Is This Real Life?

The easy joke about Len Wiseman’s Total Recall is that it gives you so little to remember. You might recall the Blade Runner-esque neon-and-concrete vision of its future, or the look on Kate Beckinsale’s face as she tries to squeeze the life out of Colin Farrell’s Douglas Quaid. But Wiseman, who cut his teeth as a director on two Underworld flicks, has plenty of experience directing Beckinsale at ass-kicking. Two hours of her and Jessica Biel fighting in an inexplicably complex bank of elevators would be considerably more memorable.

Total Recall just doesn’t have anything to say. Doug, a factory worker in a future where living space is at a premium (yet there are still three-story buildings), has a lovely wife and a recurring dream about being chased by the authorities. Trying to shake the feeling that something is missing, he goes to Rekall, a sort of mental opium den where technicians slide manufactured memories into your head. He and McClane (John Cho) trade stoner-grade cracks about reality versus illusion, and before you can say Whoa, dude, deep stuff, something in Doug’s mind trips Rekall’s oh-shit detectors. All hell breaks colorfully loose, and Wiseman and his cinematographer, Paul Cameron, shoot Doug’s awakening like a video game, veering around poles, chasing the end of his gun. 

It’s one of the film’s livelier sequences, but the subsequent absurd rooftop chase (did we learn nothing from the Bourne films?) is a disappointment. The action picks up again when Jessica Biel, sporting some covetable resistance-fighter togs, shows up in a flying car to spirit Doug away from the cops. She calls him Hauser, glancing longingly in his general direction; he maintains the same slightly confused expression. Farrell’s not a bad actor, and his boyish face is developing some attractive gravitas, but his character is a blank: He doesn’t know who he is, and he’s too busy staying alive to think about it much.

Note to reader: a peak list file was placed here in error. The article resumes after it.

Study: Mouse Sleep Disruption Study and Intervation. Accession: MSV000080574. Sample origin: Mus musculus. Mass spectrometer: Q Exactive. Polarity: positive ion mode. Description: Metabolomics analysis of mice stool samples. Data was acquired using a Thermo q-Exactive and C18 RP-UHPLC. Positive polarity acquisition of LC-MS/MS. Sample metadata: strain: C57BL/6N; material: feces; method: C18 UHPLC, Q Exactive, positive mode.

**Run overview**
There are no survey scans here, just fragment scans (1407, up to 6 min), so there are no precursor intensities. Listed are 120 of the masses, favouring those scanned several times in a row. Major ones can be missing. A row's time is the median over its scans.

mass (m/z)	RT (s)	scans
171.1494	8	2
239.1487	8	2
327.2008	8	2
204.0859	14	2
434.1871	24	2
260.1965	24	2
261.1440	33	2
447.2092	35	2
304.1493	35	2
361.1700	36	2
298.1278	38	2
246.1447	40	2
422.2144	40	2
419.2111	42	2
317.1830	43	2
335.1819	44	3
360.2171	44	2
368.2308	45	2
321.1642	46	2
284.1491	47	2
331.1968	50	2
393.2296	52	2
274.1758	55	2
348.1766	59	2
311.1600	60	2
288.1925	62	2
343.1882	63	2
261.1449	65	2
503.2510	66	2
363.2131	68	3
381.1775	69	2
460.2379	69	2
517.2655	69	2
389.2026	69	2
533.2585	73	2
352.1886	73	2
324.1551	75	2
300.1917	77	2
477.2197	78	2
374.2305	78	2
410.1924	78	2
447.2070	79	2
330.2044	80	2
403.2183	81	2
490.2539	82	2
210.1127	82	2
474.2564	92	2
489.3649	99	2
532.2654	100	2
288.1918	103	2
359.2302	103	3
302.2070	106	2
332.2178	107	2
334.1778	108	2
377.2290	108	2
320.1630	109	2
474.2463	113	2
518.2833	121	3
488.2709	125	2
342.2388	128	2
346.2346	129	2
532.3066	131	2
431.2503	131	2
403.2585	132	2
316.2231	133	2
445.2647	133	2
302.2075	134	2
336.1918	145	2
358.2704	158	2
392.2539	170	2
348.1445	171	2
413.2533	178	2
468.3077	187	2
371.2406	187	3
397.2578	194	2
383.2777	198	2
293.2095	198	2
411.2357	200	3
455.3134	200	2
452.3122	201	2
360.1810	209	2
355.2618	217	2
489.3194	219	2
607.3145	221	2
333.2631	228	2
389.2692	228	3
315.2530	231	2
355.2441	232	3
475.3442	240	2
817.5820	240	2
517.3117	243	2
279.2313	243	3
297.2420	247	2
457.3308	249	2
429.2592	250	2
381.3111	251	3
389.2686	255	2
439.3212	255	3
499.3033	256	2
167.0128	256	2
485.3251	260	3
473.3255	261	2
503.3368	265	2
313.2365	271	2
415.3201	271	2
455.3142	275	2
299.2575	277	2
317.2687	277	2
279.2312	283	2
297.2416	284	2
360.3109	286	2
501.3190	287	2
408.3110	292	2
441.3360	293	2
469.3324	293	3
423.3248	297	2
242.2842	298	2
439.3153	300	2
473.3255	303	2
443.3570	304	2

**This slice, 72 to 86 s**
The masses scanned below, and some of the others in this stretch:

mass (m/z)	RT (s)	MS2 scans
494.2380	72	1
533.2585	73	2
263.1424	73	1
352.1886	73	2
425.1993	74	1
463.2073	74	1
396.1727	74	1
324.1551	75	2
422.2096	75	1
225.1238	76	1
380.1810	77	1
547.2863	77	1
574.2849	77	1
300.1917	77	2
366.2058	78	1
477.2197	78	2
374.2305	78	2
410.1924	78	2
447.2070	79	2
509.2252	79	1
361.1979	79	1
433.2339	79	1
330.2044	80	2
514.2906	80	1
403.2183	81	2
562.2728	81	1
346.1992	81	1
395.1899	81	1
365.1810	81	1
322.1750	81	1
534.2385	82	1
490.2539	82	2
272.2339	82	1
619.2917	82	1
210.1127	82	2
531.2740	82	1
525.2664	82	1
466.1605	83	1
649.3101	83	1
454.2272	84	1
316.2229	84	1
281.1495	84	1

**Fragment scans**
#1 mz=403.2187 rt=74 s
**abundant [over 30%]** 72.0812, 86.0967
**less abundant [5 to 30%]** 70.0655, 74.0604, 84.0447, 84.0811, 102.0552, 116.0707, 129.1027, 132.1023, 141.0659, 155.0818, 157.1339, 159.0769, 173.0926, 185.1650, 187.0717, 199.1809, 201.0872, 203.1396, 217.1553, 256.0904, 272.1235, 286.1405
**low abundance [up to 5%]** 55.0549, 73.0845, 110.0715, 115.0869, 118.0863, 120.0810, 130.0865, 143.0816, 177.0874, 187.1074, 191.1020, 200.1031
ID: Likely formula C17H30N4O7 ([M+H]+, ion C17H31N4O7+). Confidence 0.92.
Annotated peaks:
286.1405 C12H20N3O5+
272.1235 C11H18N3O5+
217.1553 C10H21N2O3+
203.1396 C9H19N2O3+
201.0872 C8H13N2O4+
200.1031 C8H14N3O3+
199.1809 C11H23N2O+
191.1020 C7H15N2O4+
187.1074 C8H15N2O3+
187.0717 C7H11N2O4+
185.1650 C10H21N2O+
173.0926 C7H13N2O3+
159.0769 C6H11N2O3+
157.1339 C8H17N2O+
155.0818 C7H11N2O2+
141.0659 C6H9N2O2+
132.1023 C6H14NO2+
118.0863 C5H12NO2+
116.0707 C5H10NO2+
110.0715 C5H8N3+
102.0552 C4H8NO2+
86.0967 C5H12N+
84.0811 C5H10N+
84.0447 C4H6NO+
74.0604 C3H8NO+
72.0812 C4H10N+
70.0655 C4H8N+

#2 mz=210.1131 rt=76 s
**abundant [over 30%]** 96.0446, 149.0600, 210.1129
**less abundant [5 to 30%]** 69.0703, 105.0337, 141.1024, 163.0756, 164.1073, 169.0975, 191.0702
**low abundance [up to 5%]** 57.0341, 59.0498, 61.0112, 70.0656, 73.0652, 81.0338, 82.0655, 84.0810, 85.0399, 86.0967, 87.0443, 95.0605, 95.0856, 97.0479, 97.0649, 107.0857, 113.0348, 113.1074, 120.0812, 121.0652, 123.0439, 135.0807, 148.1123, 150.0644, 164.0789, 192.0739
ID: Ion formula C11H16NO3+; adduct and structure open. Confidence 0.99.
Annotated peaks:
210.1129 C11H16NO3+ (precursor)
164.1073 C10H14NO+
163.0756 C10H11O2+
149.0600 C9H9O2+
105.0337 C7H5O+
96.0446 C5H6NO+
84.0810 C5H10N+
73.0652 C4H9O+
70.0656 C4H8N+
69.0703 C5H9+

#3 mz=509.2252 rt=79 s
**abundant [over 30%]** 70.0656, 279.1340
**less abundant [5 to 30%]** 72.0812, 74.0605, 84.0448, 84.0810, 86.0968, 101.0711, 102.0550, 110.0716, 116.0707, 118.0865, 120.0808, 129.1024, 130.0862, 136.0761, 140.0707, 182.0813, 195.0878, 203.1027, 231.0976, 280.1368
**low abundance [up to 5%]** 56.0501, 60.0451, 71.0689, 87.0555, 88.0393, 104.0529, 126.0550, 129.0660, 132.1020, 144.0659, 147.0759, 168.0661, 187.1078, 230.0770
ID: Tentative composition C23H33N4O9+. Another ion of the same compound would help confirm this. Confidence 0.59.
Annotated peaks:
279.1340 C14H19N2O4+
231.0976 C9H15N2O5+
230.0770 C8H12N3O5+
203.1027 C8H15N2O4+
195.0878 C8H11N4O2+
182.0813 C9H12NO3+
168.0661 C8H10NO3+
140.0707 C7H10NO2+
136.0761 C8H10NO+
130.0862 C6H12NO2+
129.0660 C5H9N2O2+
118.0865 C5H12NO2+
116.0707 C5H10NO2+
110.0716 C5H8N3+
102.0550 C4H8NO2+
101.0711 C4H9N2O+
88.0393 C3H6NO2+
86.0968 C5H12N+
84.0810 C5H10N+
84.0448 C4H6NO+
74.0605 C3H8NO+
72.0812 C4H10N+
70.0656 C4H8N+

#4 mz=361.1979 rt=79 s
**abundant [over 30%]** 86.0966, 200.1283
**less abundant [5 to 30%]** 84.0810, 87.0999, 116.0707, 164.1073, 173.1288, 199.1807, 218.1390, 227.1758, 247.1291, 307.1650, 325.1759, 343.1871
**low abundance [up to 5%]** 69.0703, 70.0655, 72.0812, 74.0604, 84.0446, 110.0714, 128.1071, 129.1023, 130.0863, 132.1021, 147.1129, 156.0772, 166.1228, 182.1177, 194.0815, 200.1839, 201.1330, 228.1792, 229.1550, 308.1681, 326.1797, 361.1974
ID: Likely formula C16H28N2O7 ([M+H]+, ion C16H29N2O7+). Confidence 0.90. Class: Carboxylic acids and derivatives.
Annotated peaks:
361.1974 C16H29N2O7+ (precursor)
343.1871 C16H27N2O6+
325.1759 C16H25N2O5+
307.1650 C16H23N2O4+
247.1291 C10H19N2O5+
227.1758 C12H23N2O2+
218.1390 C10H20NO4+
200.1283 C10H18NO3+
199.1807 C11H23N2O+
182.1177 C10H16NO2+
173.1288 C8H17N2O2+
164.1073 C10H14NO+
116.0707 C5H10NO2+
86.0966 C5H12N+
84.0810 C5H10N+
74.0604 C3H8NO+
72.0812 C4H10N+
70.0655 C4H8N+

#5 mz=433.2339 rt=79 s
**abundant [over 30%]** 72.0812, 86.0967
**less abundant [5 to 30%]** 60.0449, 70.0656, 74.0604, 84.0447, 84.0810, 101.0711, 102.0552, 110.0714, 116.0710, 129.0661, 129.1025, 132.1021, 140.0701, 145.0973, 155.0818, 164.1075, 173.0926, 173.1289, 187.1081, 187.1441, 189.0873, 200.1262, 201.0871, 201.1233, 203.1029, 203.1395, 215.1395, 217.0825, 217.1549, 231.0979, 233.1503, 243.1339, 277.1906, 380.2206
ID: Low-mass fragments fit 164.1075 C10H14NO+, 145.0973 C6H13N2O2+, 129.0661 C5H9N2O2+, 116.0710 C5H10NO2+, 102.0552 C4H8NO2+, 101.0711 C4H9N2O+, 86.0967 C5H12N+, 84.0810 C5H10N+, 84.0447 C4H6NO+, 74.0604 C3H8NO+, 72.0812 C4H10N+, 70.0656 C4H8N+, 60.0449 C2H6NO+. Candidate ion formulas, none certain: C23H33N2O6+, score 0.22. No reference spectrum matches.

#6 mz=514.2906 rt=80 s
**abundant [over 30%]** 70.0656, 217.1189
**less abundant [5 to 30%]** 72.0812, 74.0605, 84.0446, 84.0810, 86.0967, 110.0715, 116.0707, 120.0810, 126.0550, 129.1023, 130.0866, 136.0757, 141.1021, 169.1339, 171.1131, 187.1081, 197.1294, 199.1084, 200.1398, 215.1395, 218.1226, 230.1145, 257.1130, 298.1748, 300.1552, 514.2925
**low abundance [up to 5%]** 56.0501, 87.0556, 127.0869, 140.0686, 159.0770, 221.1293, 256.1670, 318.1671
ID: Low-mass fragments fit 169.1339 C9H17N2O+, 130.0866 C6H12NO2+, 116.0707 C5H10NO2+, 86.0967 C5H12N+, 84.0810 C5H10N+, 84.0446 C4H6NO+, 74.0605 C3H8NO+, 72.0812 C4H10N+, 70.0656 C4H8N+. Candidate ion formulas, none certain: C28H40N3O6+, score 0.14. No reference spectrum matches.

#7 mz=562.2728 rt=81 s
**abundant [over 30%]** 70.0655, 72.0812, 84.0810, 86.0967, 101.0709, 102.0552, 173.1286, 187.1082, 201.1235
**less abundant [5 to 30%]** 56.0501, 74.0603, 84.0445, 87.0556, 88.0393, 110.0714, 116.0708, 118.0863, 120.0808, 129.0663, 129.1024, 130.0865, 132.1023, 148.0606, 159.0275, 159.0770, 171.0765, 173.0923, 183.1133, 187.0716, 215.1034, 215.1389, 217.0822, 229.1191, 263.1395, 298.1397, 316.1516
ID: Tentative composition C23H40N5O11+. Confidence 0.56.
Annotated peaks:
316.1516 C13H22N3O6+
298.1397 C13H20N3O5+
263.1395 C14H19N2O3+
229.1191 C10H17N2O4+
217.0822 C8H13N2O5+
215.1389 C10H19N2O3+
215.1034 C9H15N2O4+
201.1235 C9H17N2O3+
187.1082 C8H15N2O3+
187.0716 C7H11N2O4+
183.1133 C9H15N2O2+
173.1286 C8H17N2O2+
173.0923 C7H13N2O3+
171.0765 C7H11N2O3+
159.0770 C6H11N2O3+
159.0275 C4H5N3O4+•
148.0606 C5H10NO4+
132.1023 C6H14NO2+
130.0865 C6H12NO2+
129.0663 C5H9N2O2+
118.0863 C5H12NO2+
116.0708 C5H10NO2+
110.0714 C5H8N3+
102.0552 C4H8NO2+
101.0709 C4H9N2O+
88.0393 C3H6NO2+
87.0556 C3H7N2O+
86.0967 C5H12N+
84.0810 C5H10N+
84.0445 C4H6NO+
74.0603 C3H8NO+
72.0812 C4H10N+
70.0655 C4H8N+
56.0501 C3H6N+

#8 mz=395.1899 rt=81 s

Despite the “Is it real/is it Rekall” tagline, Total Recall doesn’t spend much time on the question of whether Doug/Hauser’s newfound double-agent past is real or just happening in his head; there are a lot of explosions to get to, and more running and jumping to squeeze in. The film’s plot involves haves and have-nots, government and colonists, resistance fighters (Hey, look, it’s Bill Nighy for 5 minutes!) and robot soldiers, but none of it gels; all that really matters is that Bryan Cranston maintain a sufficient creep factor and the future cityscapes be appropriately dark and curiously imagined. Total Recall has moments of delicious escapism, but they’re snack-sized. As a whole, it’s neither entertaining enough nor intelligent enough to leave you with more than a vaguely sci-fi taste in your mouth — and maybe a faint interest in watching the 1990 Schwarzenegger/Verhoeven Recall again.

TOTAL RECALL: Directed by Len Wiseman. Screenplay by Kurt Wimmer and Mark Bomback; screen story by Wimmer, Jon Povill, Dan O’Bannon and Ronald Shusett; inspired by the Philip K. Dick story “We Can Remember It For You Wholesale.” Cinematography, Paul Cameron. Editor, Christian Wagner. Music, Harry Gregson-Williams. Starring Colin Farrell, Kate Beckinsale, Jessica Biel, Bryan Cranston and Bill Nighy. Columbia Pictures, 2012. PG-13. 118 minutes. Two and a half stars.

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